That’s why you can “shake it off”. All the pleasure and none of the pain.
There was a second reference in VOY. In the episode "Random Thoughts" Janeway states she's "not used to handling currency" when making a purchase on the Mari homeworld.
A lot of these are easily explainable. Maybe the Bolians are capitalist even though the Federation at large is not for example. And it's pretty clear that when people interact outside the Federation they need to have access to some sort of money. I mean, do you expect that Quark would let the Federation officers there drink free of charge, just because that's what a Federation bar does?
Possibly. I would note however there's very little evidence (the single reference to Dytallix Mining aside) that anyone works for corporations at all. When we meet people who aren't employed by Starfleet, they're usually either working for various institutes, independently employed, or not doing much of anything. Therefore if there is a residual capitalism it probably doesn't look much like anything we have experience with. Maybe money exists, but profit does not, with anything above operating costs going back into Federation coffers?
Sorry, I meant this mainly in the context of Picard, but you're right about the examples you've listed about the Federation's money economy, including the adverts in Boston that do muddle my point. Most of what I could say are mere nitpicks. As for Quark having to pay for his transport I wonder if it's really because public transport isn't free in the Federation or because it's subsidized by the state's welfare system that he as a non-citizen doesn't necessarily have access to. I'd imagine that replicators are free to use for even non-citizens because whatever matter they use is so abundant (my headcanon is that they use deuterium because it's the most compact isotope that has all three subatomic particles, but they might even be developed enough to be able to resequence normal molecular hydrogen), but what about services like healthcare, habitation or transport?
Naturally, it makes sense that the only things that can be truly marketed in the Federation are mostly things that cannot be replicated, like intellectual property or plots of land. As for the latter, I wonder if there exists some government scheme offering real estate on newly established colonies free of charge to promote immigration.
Here's the thing and were I get hung up on this argument-we are assuming that Raffi is being perfectly honest in terms of her description. She is clearly resentful of Picard, as well as choosing to be off grid, as noted below.
Exactly. Why are we taking Raffi and Rios as being the prime examples of Federation economy when the whole point is the fact that they are on the fringes.
For me this is the sticking point and where, regardless of personal feelings, DSC and PIC have contributed to the expansion of Star Trek as a world. There is this trend of assuming that what we see in Star Trek is indicative of cultures as a whole. The Starship Enterprise in TOS? All starships must look like that. Klingon culture? All about honor, with one starship design, and no variation.
Regardless of what one feels about these newer shows they have done more to expand upon the variety cultures in Trek and that should be celebrated, not reviled.
I suppose I would agree but i would put it as the least off-putting thing about the show in the list of off-putting things.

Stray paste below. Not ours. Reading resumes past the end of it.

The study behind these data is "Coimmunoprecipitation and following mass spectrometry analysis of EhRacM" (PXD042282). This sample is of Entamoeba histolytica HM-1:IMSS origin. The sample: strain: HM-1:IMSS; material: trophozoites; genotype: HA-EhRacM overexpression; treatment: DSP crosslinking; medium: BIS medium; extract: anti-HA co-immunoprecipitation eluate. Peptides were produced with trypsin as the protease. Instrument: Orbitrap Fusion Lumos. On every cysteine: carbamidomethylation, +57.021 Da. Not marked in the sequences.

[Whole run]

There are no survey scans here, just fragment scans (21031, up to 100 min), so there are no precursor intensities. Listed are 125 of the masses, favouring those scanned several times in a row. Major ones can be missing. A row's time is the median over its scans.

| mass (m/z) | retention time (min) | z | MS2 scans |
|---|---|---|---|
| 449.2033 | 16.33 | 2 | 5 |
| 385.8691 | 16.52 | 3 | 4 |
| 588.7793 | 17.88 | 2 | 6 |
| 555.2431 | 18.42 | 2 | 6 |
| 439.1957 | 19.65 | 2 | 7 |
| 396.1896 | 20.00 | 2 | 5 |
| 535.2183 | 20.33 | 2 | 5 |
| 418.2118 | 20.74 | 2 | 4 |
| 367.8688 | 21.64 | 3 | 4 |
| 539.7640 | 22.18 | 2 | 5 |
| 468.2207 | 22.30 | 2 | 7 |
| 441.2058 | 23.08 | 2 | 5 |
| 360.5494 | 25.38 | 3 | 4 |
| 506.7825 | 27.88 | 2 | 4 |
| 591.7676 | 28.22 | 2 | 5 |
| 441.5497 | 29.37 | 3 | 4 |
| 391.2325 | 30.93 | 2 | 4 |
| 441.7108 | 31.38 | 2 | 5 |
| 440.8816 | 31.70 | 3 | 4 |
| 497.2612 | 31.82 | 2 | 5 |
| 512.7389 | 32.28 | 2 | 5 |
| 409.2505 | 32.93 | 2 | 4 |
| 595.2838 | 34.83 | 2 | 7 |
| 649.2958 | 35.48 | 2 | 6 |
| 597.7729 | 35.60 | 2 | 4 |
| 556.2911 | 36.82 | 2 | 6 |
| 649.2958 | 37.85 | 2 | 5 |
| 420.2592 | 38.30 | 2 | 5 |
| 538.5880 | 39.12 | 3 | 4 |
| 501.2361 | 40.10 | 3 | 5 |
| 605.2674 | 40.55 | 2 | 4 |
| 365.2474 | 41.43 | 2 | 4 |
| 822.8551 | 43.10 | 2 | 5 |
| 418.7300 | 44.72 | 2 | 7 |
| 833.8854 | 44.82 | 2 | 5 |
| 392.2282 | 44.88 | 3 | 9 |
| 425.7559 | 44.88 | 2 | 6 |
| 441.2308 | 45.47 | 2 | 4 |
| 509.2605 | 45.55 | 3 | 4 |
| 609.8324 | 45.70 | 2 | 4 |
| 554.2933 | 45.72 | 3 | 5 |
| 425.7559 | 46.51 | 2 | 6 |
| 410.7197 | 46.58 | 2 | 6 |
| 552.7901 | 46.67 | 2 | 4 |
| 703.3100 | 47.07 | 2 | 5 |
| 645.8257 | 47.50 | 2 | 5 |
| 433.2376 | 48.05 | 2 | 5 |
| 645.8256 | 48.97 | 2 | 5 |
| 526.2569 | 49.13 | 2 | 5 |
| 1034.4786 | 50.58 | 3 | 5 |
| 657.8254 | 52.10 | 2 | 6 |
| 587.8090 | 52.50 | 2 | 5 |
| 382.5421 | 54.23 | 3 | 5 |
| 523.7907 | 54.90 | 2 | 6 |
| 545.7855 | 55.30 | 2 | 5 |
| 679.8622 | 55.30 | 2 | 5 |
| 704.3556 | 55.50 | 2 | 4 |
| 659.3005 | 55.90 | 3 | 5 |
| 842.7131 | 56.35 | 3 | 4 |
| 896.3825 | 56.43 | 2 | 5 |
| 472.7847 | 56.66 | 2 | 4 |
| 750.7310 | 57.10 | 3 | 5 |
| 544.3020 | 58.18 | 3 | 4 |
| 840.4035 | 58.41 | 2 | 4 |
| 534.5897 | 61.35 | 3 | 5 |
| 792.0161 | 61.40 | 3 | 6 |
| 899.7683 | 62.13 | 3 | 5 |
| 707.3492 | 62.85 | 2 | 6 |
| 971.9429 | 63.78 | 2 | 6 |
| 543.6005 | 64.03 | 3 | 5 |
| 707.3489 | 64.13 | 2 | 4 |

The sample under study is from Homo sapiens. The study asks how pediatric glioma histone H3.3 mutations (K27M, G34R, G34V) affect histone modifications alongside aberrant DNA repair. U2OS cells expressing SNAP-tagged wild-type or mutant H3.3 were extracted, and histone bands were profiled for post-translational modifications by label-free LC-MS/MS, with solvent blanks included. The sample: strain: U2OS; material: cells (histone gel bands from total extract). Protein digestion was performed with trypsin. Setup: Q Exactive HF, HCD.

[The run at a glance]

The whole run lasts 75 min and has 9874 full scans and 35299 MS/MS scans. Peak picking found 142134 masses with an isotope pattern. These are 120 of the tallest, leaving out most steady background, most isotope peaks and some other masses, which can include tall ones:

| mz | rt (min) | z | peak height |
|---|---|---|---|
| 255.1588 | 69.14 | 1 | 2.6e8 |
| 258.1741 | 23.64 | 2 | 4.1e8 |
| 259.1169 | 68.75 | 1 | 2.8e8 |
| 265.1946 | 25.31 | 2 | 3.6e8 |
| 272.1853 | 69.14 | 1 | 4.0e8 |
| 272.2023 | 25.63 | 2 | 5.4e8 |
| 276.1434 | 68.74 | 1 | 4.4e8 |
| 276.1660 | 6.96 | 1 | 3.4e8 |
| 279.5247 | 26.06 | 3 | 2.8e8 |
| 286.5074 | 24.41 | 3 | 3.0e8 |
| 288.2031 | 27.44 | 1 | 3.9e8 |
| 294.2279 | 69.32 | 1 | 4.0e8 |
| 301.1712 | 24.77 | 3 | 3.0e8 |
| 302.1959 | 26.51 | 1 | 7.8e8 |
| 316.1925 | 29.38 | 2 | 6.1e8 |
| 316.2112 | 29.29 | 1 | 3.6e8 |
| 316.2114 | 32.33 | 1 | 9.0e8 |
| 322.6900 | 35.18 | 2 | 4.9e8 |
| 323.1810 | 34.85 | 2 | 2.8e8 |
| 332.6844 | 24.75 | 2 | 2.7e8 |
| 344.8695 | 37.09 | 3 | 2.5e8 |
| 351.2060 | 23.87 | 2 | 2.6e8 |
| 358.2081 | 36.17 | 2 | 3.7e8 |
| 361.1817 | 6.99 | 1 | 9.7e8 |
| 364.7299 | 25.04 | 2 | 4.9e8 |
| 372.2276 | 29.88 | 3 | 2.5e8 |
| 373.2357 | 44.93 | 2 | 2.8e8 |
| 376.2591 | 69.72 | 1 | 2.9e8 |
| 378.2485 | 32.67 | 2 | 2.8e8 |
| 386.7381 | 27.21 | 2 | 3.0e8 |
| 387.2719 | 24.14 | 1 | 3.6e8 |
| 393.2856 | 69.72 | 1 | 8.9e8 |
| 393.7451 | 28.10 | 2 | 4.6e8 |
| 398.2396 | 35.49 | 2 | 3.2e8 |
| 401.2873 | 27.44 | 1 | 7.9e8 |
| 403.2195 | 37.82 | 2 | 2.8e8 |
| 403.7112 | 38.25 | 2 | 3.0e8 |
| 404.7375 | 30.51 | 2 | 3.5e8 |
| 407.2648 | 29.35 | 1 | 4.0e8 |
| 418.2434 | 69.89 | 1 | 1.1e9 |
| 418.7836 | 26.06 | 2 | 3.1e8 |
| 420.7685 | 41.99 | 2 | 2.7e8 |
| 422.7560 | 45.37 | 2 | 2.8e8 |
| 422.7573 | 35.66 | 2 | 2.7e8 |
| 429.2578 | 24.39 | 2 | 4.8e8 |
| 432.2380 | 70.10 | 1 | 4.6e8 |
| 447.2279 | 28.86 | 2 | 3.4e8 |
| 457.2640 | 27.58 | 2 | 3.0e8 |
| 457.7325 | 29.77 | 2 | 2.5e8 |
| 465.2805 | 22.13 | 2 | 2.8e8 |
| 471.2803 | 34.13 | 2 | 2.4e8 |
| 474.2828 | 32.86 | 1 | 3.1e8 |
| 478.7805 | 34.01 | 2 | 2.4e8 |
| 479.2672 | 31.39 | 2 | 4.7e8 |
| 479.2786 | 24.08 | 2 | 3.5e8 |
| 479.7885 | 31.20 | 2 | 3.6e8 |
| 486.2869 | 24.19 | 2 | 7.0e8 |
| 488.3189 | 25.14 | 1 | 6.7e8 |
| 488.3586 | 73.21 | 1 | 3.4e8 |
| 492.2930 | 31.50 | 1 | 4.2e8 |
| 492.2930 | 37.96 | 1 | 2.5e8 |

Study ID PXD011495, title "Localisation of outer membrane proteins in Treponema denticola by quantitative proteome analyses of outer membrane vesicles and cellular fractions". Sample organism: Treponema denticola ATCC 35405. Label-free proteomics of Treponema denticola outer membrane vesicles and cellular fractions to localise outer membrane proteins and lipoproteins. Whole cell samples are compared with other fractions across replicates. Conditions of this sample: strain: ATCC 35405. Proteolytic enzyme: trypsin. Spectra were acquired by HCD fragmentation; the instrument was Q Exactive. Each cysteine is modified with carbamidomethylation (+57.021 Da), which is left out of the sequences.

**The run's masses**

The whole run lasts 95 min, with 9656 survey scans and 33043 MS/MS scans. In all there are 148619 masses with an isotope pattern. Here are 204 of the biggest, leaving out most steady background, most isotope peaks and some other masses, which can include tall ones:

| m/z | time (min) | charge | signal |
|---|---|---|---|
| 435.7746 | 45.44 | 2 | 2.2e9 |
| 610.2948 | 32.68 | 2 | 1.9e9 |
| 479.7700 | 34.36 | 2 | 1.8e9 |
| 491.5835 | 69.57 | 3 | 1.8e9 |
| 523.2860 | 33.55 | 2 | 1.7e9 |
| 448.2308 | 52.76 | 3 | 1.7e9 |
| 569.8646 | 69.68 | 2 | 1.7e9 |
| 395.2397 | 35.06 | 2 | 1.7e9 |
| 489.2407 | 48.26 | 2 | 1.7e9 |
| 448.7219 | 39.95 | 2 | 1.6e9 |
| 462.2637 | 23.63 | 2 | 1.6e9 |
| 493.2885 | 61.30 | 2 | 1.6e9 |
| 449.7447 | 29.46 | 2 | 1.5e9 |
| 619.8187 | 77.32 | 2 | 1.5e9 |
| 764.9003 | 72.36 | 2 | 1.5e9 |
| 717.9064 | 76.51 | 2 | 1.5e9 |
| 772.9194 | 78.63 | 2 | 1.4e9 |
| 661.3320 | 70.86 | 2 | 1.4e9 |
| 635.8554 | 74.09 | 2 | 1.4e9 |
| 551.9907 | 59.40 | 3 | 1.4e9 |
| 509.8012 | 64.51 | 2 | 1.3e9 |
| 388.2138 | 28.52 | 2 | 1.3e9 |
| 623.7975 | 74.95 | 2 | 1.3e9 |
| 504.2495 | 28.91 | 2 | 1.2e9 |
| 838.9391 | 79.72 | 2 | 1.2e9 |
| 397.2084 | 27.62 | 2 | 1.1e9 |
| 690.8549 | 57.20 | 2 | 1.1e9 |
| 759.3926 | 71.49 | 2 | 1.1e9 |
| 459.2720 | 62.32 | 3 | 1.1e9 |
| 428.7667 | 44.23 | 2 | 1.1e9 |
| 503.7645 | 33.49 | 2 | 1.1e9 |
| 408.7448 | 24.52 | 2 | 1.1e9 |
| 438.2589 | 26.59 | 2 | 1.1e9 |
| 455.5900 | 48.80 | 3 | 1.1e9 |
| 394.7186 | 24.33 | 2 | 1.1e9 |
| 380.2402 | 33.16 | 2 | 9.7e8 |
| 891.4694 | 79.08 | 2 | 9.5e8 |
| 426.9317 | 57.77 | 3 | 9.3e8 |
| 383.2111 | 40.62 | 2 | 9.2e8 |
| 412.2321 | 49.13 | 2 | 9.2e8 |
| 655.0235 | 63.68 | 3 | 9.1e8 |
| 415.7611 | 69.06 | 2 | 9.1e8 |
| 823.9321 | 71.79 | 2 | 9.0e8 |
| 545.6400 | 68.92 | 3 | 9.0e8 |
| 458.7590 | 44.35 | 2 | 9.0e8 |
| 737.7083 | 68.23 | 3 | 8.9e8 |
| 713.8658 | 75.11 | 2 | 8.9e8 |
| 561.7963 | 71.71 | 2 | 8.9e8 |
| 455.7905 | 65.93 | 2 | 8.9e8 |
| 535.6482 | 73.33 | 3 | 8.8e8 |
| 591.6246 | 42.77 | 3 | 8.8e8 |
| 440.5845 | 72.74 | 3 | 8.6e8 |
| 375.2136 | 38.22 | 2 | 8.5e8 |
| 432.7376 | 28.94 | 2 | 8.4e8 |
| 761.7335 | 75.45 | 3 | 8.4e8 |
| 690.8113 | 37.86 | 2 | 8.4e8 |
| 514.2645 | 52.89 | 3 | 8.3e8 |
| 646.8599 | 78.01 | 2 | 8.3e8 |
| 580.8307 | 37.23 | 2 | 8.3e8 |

Good catch! Though I don't think that's strong evidence against the existence of currency per se. It's strong evidence against the existence of physical currency. Even today, some people are more used to handling credit cards and debit cards than they are cash.
How could that possibly work? Economic systems do not function like that within a sovereign state. It would be as though Massachusetts were socialist and Utah were capitalist; a federal union cannot function if there isn't a uniform set of economic laws across its jurisdiction.
Of course not. But why would the Federation Starfleet make special provision to pay officers aboard a Federation Starbase so that they can use luxury facilities like Quark's, when they clearly have replicators in their quarters and when Starfleet or a Federation agency could obviously set up a restaurant/bar service on the station free of charge? The only way it makes sense is if the Starfleet crew were already getting paid.
I mean, depends on what you mean by "corporation." Personally I detest the modern legal structure of a corporation. But that doesn't mean firms don't exist engaged in commerce, such as Broht & Forrester or the Tigan mining company. We know that Richard Bashir was employed by a number of firms, including an interplanetary transportation company.
Well, I would suggest that we need to be specific about our terminology here.
Capitalism is not the same thing as commerce or use of currency. Rather, capitalism is a particular economic system characterized by private ownership of the means of production -- and, I would argue, by a stratified, hierarchical class system in which wealth is redistributed upwards from the working class (who create wealth through their labor) to a mostly unproductive ownership class (the capitalist class) who are able to coerce the working class into agreeing to their subordination through the working class's lack of economic leverage.
You can have commerce, and currency, without capitalism. Market socialism, for instance, is a variety of socialism in which workers at a firm collectively own the means of production in the form of a worker-owned co-operative, and democratically manage the function of the co-op for their collective benefit; the surplus value their labor creates (aka, profits) are equitably distributed amongst all of the worker-owners.